Day 7: Sticks and Stones

Day 7
On the menu: Mayan breakfast—eggs & greens

Our plan for the day was to head to Imanuel’s school in Yahl-bac (pronounced, like, y’all come back now, ya hear?), which was up near the Cayo-Orange Walk border. The school had only 12 students, but it desperately needed to be painted, and the soccer posts needed nets.

We didn’t think we would be able to make it because the roads were so bad—potholes big enough to swallow our entire van.  Serious.  It had been raining the day before, and really, at times, the only way to access this school was by motorcycle. We were feeling discouraged about the possibility of not being able to make the trip, but at breakfast we learned that the parents and families in the village had spent the evening filling in the holes with gravel and sticks so we could pass.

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We loaded the van and set out for Yahl-bac, come potholes or high water.

The road really was bad enough that we had to get out of the van about 8 times and walk while Hugo revved up and powered through the mud. At one point, I stepped on the wrong ridge and got stuck ☺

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Also, there was a bull in the middle of the road.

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When we got to the school, we spent the day painting.

Only one side of the building was shaded, so despite SPF 50 sunscreen, most of us went home burnt.  We were also covered in doctor fly bites despite blasted 40% deet, which is like bleach on my skin.  While we were painting the back and sides of the school, we also had to be careful of scorpions. One of the teachers pointed out all the little scorpion holes so we knew where not to step, although they were really little and not very scary.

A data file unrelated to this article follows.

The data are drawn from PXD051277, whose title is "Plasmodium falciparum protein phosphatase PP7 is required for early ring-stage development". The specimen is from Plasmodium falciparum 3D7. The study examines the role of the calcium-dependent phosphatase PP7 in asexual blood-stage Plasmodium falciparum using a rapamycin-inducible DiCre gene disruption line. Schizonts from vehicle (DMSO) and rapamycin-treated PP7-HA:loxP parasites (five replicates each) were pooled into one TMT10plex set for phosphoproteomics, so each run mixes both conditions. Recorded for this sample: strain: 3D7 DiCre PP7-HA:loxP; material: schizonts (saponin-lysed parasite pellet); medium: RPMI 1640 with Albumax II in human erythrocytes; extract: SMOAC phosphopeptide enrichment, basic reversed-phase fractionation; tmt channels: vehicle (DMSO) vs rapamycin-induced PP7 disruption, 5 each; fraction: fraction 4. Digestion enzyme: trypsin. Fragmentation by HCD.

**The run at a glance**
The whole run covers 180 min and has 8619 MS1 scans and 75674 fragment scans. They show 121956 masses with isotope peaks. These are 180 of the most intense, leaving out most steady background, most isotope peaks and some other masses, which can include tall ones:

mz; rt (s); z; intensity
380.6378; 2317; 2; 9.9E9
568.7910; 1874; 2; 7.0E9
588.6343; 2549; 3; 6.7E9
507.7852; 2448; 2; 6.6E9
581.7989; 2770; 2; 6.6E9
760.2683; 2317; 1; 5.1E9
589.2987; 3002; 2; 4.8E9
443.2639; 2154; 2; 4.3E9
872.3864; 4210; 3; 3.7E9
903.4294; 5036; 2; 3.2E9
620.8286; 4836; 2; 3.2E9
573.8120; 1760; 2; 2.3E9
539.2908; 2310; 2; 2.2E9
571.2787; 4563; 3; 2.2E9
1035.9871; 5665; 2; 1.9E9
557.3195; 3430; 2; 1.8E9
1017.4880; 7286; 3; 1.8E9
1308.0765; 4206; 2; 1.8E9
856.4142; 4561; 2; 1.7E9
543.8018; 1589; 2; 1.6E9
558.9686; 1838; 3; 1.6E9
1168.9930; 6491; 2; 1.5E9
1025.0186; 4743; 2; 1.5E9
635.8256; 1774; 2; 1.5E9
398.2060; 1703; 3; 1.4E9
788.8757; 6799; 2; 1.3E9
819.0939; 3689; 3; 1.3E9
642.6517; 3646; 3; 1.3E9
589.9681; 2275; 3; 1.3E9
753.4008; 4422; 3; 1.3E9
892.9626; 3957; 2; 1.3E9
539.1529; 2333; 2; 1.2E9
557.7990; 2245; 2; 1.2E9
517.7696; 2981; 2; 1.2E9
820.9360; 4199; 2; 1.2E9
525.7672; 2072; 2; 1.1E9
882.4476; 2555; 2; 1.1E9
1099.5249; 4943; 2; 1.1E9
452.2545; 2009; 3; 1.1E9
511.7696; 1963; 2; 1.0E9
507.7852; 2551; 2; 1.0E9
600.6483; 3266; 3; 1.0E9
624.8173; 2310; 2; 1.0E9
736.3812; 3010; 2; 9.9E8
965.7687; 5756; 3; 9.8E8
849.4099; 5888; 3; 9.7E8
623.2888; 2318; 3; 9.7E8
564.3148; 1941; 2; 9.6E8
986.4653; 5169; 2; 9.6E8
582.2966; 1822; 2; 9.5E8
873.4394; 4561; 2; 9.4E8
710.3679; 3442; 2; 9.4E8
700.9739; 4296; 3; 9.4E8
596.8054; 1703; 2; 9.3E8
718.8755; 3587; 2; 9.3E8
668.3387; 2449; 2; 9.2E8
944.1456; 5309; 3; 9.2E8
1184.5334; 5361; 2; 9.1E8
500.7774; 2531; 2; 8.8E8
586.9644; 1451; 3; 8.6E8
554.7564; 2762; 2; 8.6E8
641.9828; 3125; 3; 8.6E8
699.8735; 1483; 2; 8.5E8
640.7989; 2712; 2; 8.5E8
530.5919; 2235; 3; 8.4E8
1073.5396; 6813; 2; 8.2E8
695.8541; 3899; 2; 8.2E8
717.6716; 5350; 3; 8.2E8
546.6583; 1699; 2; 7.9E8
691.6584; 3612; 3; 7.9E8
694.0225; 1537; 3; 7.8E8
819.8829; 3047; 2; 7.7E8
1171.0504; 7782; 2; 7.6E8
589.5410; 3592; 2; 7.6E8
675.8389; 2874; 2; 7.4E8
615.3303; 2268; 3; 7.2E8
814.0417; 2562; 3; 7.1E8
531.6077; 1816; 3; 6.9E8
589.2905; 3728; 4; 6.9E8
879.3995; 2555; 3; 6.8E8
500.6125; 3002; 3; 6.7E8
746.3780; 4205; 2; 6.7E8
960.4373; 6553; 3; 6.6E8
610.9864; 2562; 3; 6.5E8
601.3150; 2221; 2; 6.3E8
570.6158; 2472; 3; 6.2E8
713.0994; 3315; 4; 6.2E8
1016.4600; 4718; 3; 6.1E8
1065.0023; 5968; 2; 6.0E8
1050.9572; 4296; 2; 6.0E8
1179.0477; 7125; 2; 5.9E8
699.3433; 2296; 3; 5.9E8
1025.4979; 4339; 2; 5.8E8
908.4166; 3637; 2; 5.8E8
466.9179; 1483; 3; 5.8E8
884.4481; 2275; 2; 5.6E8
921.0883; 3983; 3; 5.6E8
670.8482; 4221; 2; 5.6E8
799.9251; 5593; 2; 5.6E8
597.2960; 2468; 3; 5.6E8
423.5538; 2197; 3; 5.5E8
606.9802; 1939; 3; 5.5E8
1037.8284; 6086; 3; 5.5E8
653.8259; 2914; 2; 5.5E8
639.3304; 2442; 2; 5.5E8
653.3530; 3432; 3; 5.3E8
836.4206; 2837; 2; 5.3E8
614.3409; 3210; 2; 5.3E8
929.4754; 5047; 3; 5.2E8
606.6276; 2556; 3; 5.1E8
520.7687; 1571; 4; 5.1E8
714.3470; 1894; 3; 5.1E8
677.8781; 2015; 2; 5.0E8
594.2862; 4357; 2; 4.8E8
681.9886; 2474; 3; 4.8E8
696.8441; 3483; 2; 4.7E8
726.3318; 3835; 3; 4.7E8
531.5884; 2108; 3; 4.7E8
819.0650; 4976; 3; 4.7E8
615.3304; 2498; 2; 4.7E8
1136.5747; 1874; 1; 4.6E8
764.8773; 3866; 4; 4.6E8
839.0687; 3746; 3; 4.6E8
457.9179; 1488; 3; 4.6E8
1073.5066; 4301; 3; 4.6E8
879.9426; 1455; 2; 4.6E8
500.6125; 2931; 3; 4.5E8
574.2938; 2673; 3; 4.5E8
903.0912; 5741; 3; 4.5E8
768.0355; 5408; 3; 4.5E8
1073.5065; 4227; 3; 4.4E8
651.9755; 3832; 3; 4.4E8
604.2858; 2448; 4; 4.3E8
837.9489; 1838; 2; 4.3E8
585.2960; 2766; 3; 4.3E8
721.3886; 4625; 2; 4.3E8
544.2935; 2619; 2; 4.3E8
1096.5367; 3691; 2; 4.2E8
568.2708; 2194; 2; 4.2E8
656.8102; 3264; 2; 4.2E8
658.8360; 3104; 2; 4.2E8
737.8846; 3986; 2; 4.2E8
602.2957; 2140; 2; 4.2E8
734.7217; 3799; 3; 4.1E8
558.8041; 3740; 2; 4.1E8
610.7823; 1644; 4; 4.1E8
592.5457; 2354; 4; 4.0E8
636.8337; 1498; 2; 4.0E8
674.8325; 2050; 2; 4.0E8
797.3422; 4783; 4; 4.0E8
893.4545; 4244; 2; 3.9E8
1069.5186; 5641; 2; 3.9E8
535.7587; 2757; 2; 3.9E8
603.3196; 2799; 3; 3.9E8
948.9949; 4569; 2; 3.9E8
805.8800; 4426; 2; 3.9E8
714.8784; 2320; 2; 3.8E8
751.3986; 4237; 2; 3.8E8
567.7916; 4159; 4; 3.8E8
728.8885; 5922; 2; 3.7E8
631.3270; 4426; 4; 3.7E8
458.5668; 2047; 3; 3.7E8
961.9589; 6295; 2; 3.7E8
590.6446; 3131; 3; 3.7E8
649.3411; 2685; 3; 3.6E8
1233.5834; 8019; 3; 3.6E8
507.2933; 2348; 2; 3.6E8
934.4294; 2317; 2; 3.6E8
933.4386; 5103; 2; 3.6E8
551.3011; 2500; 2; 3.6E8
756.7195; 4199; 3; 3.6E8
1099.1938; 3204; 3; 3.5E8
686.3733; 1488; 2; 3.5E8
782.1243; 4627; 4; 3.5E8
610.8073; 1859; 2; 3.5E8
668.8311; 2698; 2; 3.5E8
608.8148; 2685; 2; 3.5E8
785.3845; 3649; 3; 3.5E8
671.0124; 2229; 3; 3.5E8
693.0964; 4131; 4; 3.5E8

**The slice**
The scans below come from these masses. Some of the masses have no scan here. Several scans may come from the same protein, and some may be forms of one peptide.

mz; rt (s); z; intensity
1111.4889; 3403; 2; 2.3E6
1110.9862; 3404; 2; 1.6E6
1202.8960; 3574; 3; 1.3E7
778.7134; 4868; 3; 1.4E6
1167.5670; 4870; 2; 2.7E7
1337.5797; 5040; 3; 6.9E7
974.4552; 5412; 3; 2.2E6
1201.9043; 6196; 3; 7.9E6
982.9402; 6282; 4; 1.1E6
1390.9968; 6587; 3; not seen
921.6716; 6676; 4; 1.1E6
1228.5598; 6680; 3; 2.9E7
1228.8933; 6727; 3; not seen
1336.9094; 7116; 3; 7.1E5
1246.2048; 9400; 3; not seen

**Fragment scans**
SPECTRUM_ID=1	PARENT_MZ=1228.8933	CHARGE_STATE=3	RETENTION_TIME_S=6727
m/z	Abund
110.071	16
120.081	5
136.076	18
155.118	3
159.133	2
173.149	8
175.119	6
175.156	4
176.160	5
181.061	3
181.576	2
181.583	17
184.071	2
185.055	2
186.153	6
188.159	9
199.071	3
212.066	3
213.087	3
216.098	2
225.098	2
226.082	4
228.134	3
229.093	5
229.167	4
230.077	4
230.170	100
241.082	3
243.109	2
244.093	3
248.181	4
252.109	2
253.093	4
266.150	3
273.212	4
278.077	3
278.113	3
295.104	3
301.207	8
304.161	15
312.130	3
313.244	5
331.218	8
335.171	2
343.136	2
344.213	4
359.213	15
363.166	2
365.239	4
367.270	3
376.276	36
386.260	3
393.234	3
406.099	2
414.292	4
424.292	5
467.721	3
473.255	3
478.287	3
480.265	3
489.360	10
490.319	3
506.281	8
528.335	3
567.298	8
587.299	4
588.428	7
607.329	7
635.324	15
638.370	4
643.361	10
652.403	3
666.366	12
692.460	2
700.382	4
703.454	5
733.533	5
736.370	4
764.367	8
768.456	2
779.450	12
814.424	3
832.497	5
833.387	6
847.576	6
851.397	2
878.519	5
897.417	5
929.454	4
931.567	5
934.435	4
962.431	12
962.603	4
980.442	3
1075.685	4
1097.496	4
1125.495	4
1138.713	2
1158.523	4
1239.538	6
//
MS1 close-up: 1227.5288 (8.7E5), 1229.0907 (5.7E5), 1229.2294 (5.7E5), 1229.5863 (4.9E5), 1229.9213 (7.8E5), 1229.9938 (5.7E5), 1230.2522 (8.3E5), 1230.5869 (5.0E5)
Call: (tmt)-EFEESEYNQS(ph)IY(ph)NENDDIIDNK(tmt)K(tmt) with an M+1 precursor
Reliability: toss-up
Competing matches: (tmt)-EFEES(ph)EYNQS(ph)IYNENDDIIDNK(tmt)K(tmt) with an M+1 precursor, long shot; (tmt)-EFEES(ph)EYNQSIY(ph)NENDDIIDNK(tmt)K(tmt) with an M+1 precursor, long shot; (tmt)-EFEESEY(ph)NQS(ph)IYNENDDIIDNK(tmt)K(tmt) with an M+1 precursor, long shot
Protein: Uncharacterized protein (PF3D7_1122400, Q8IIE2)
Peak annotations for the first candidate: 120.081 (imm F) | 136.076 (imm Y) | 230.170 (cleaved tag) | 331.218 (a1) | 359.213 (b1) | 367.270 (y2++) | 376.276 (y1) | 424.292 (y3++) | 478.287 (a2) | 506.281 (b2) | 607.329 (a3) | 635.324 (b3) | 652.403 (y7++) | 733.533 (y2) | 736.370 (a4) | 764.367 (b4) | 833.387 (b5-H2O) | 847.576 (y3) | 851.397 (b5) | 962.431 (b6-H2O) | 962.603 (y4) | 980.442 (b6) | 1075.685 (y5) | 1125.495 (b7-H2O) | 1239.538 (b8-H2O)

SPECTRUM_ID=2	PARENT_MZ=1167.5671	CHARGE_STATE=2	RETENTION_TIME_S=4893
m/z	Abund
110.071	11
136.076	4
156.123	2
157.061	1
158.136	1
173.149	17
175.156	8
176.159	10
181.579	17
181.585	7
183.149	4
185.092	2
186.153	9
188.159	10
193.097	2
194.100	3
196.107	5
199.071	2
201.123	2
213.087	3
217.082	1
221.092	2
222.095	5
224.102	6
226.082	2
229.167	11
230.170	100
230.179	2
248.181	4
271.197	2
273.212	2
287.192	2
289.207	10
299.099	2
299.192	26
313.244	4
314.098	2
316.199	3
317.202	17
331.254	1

We stopped for lunch and made the kids PB&J on tortillas. Only one of the kids had ever eaten peanut butter before. We also had a lesson in Belizean agriculture, kahun nuts, coconuts, and why everyone’s teeth seem to be rotting out: sugarcane. Imanuel and some of the kids climbed up into the trees and brought us fresh coconut, which neither looked nor smelled like any coconut I’d had in the States. It was like drinking water with just a hint of sweetness, and the inside had the texture of cantaloupe or honeydew. It was perfect.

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While we were putting up the soccer nets in the afternoon, Hugo quieted everyone down to listen for howler monkeys. They sound like chainsaws. I didn’t really love the idea of wild monkeys that sounded like chainsaws close enough for us to hear. But we never saw one. *I could not have anticipated that 3 months from then, these sounds would be coming through my window at night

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The kids in the school sang a few songs for us and we sang a few songs for them. We gave Imanuel clothing for the families, and the school gave CFI a wall-hanging map of Belize.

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We returned to San Ignacio for our very last night at Cahal Pech. They made us Belizean hamburgers and FRIES!! Lenny had heard through the grapevine that the teenagers were missing American fast food and he wanted to accommodate. It was heavenly.

Before bed, each room made a thank-you poster for the staff at Cahal Pech, Lenny and Hugo. We also washed our clothes in buckets and crossed our fingers they would be dry by tomorrow morning in time to pack…

I forgot to mention, also, that no one in our room had a watch, so all week we had to use the TV (yes, our hotel room had a TV) to keep track of time, but the only station we could get was some news channel in Boulder, Colorado. Most nights before bed and most mornings before breakfast, our room was briefed on the happenings and weather in Boulder.

That night, our last night in San Ignacio, we watched Boulder’s news and stayed up way too late talking and laughing and telling stories. The image of the four of us, each at least a decade apart in age, sitting around the table talking and listening with such familiarity and ease both warms and breaks my heart. The moment will never be recaptured, but it is a fantastic memory of our last night at Cahal Pech.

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